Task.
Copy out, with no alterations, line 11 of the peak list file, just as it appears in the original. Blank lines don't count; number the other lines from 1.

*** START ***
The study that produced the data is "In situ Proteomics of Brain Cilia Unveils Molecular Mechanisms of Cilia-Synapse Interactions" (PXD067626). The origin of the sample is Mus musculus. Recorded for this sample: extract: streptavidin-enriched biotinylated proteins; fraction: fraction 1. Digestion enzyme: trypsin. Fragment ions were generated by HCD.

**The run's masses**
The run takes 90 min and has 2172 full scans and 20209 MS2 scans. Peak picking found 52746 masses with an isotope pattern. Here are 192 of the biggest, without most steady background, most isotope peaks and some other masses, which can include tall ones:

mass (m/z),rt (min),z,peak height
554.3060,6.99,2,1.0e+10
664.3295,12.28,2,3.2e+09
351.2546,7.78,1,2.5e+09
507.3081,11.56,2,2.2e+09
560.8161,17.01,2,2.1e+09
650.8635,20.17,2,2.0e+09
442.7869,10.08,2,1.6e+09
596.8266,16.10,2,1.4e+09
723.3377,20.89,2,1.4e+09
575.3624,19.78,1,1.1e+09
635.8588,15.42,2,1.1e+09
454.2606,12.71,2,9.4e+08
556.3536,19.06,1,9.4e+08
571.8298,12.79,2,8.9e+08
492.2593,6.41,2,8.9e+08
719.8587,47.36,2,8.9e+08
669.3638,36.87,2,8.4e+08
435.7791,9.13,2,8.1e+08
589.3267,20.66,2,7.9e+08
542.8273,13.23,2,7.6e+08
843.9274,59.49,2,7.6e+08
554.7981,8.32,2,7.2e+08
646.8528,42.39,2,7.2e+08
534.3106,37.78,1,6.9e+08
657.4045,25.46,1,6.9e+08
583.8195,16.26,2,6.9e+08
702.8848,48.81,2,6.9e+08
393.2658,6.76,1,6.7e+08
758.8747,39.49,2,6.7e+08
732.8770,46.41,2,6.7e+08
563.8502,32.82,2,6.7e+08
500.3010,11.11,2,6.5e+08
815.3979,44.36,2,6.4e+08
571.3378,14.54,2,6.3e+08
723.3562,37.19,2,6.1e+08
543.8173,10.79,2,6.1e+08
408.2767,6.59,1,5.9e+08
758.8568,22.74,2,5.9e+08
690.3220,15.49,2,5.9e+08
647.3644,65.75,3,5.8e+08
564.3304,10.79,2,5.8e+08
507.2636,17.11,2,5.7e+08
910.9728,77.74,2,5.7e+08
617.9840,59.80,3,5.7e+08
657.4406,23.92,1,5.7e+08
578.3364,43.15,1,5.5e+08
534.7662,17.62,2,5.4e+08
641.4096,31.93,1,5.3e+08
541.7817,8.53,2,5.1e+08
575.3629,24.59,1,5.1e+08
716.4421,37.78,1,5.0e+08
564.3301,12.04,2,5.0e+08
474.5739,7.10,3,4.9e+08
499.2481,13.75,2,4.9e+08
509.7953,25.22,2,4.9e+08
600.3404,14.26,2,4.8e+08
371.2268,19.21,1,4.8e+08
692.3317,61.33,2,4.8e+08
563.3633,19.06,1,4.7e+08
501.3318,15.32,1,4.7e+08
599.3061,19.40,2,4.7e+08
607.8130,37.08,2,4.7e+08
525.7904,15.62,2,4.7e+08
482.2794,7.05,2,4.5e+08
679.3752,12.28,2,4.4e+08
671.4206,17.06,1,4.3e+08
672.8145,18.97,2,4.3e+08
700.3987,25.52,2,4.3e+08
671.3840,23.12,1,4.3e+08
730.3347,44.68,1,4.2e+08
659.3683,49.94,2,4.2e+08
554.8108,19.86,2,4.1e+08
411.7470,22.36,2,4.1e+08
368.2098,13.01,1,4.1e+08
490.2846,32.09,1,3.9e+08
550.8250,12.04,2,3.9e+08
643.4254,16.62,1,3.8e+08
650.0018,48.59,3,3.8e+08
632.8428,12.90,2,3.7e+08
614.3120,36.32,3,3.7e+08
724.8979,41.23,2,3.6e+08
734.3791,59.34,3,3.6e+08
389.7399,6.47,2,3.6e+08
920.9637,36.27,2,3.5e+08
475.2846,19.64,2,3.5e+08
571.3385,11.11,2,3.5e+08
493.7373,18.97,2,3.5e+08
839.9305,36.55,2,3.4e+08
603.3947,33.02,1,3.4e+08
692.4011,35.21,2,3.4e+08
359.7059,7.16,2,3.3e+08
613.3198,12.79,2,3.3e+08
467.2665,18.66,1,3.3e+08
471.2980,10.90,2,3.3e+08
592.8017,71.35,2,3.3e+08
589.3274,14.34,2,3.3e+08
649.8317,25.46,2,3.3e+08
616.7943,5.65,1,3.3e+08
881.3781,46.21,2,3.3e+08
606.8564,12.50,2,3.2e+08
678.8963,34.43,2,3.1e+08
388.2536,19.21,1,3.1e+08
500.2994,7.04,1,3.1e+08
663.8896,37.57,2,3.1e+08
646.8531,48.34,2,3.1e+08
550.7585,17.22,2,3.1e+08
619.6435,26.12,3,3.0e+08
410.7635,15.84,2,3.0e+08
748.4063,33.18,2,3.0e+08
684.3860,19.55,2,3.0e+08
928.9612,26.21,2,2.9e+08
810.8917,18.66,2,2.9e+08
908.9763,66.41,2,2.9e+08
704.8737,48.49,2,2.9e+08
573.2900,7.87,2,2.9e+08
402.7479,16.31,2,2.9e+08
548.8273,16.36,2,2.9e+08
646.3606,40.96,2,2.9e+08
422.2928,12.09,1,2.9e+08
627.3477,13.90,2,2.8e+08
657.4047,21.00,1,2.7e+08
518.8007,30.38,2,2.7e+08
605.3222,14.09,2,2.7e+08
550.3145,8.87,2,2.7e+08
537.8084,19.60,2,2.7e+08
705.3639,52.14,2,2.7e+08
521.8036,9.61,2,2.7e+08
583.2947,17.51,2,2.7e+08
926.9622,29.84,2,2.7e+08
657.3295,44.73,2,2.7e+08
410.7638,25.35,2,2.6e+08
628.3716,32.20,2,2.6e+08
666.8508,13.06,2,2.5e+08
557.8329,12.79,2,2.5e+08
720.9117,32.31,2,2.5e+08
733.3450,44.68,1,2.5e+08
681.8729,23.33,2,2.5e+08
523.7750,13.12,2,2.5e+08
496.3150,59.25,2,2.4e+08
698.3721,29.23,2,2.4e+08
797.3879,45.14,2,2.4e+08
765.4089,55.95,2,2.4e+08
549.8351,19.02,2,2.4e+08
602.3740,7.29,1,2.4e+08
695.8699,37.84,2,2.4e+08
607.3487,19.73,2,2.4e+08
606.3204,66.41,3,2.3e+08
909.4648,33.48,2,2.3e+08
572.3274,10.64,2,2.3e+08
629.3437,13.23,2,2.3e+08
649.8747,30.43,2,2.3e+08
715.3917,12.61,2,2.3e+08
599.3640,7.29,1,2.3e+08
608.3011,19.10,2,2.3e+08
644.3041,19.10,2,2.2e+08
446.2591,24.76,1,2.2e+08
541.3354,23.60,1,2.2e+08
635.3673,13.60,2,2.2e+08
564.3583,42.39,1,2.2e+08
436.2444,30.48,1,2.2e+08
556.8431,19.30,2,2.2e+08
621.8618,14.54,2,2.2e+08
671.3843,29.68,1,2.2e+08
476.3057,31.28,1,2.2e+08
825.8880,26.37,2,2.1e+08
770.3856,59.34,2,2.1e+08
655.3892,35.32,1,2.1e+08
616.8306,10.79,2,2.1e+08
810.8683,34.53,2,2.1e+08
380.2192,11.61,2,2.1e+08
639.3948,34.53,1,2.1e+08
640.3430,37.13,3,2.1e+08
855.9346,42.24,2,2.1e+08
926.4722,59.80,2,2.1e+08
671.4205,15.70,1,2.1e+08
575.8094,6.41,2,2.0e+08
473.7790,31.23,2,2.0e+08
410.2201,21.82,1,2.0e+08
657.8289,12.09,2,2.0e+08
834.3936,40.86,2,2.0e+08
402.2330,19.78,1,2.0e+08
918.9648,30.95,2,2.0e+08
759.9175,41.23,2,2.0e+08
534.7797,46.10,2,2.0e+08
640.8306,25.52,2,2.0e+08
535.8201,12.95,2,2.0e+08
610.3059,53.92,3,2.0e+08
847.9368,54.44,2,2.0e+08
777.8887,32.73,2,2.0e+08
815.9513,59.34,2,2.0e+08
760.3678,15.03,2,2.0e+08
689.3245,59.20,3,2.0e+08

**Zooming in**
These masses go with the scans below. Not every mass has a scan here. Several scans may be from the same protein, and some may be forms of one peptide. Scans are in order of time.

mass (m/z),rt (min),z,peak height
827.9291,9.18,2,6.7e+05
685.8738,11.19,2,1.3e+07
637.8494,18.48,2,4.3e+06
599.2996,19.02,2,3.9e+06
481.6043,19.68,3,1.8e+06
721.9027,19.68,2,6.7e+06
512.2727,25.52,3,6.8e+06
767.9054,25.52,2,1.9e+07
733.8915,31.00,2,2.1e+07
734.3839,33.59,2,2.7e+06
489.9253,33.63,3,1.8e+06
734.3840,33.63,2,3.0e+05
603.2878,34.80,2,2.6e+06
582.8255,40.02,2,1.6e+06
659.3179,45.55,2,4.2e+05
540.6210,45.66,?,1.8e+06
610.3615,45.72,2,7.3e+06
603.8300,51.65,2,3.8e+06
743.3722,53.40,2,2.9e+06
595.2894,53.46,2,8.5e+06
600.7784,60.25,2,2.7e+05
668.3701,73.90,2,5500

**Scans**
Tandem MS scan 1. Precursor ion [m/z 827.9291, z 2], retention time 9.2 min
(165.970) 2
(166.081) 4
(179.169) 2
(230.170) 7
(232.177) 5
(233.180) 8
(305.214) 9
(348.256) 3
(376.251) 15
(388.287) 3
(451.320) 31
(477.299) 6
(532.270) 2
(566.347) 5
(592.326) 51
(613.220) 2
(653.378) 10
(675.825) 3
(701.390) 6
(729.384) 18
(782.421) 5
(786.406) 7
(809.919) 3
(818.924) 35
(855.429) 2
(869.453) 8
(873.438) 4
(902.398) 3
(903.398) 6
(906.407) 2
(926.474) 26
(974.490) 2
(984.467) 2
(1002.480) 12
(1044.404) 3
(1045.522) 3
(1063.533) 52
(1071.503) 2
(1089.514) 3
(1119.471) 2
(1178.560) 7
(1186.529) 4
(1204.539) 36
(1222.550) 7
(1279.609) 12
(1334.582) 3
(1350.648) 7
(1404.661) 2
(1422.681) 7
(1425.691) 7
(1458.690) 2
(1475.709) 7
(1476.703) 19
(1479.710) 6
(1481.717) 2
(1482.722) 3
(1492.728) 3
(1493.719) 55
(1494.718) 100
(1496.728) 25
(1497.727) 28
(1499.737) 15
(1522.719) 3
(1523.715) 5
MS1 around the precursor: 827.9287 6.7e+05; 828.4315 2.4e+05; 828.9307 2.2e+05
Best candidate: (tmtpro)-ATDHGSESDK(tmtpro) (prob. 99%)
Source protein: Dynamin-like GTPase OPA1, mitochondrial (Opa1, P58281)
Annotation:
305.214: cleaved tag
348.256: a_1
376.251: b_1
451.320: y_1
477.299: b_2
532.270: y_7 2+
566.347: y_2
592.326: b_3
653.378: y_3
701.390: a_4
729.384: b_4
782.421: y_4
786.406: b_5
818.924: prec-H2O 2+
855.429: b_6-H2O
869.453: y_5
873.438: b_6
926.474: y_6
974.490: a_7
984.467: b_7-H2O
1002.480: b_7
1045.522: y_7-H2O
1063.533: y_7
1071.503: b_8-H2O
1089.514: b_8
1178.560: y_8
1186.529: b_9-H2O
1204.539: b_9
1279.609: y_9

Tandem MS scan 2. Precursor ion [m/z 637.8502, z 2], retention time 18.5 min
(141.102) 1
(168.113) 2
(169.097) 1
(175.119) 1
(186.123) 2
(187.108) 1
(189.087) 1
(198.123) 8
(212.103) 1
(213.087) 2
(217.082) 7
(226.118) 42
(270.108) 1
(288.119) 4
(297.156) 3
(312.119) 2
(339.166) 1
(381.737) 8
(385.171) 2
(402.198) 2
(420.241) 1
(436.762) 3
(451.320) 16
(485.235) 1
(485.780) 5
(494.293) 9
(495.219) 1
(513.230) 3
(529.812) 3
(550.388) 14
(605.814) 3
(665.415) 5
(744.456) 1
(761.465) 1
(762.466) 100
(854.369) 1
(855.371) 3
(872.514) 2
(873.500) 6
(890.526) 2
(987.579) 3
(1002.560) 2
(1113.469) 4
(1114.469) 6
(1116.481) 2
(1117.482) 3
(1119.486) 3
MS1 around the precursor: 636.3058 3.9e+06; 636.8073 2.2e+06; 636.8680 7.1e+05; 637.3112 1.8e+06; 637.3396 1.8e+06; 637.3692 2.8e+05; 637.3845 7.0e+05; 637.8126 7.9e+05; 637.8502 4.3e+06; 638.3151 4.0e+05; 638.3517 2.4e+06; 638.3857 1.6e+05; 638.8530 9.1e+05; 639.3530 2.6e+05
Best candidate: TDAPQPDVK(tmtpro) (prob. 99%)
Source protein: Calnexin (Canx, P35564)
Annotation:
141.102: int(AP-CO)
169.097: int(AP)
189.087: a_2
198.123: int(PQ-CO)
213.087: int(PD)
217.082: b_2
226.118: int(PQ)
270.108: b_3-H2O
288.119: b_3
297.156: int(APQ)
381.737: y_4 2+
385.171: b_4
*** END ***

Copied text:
442.7869,10.08,2,1.6e+09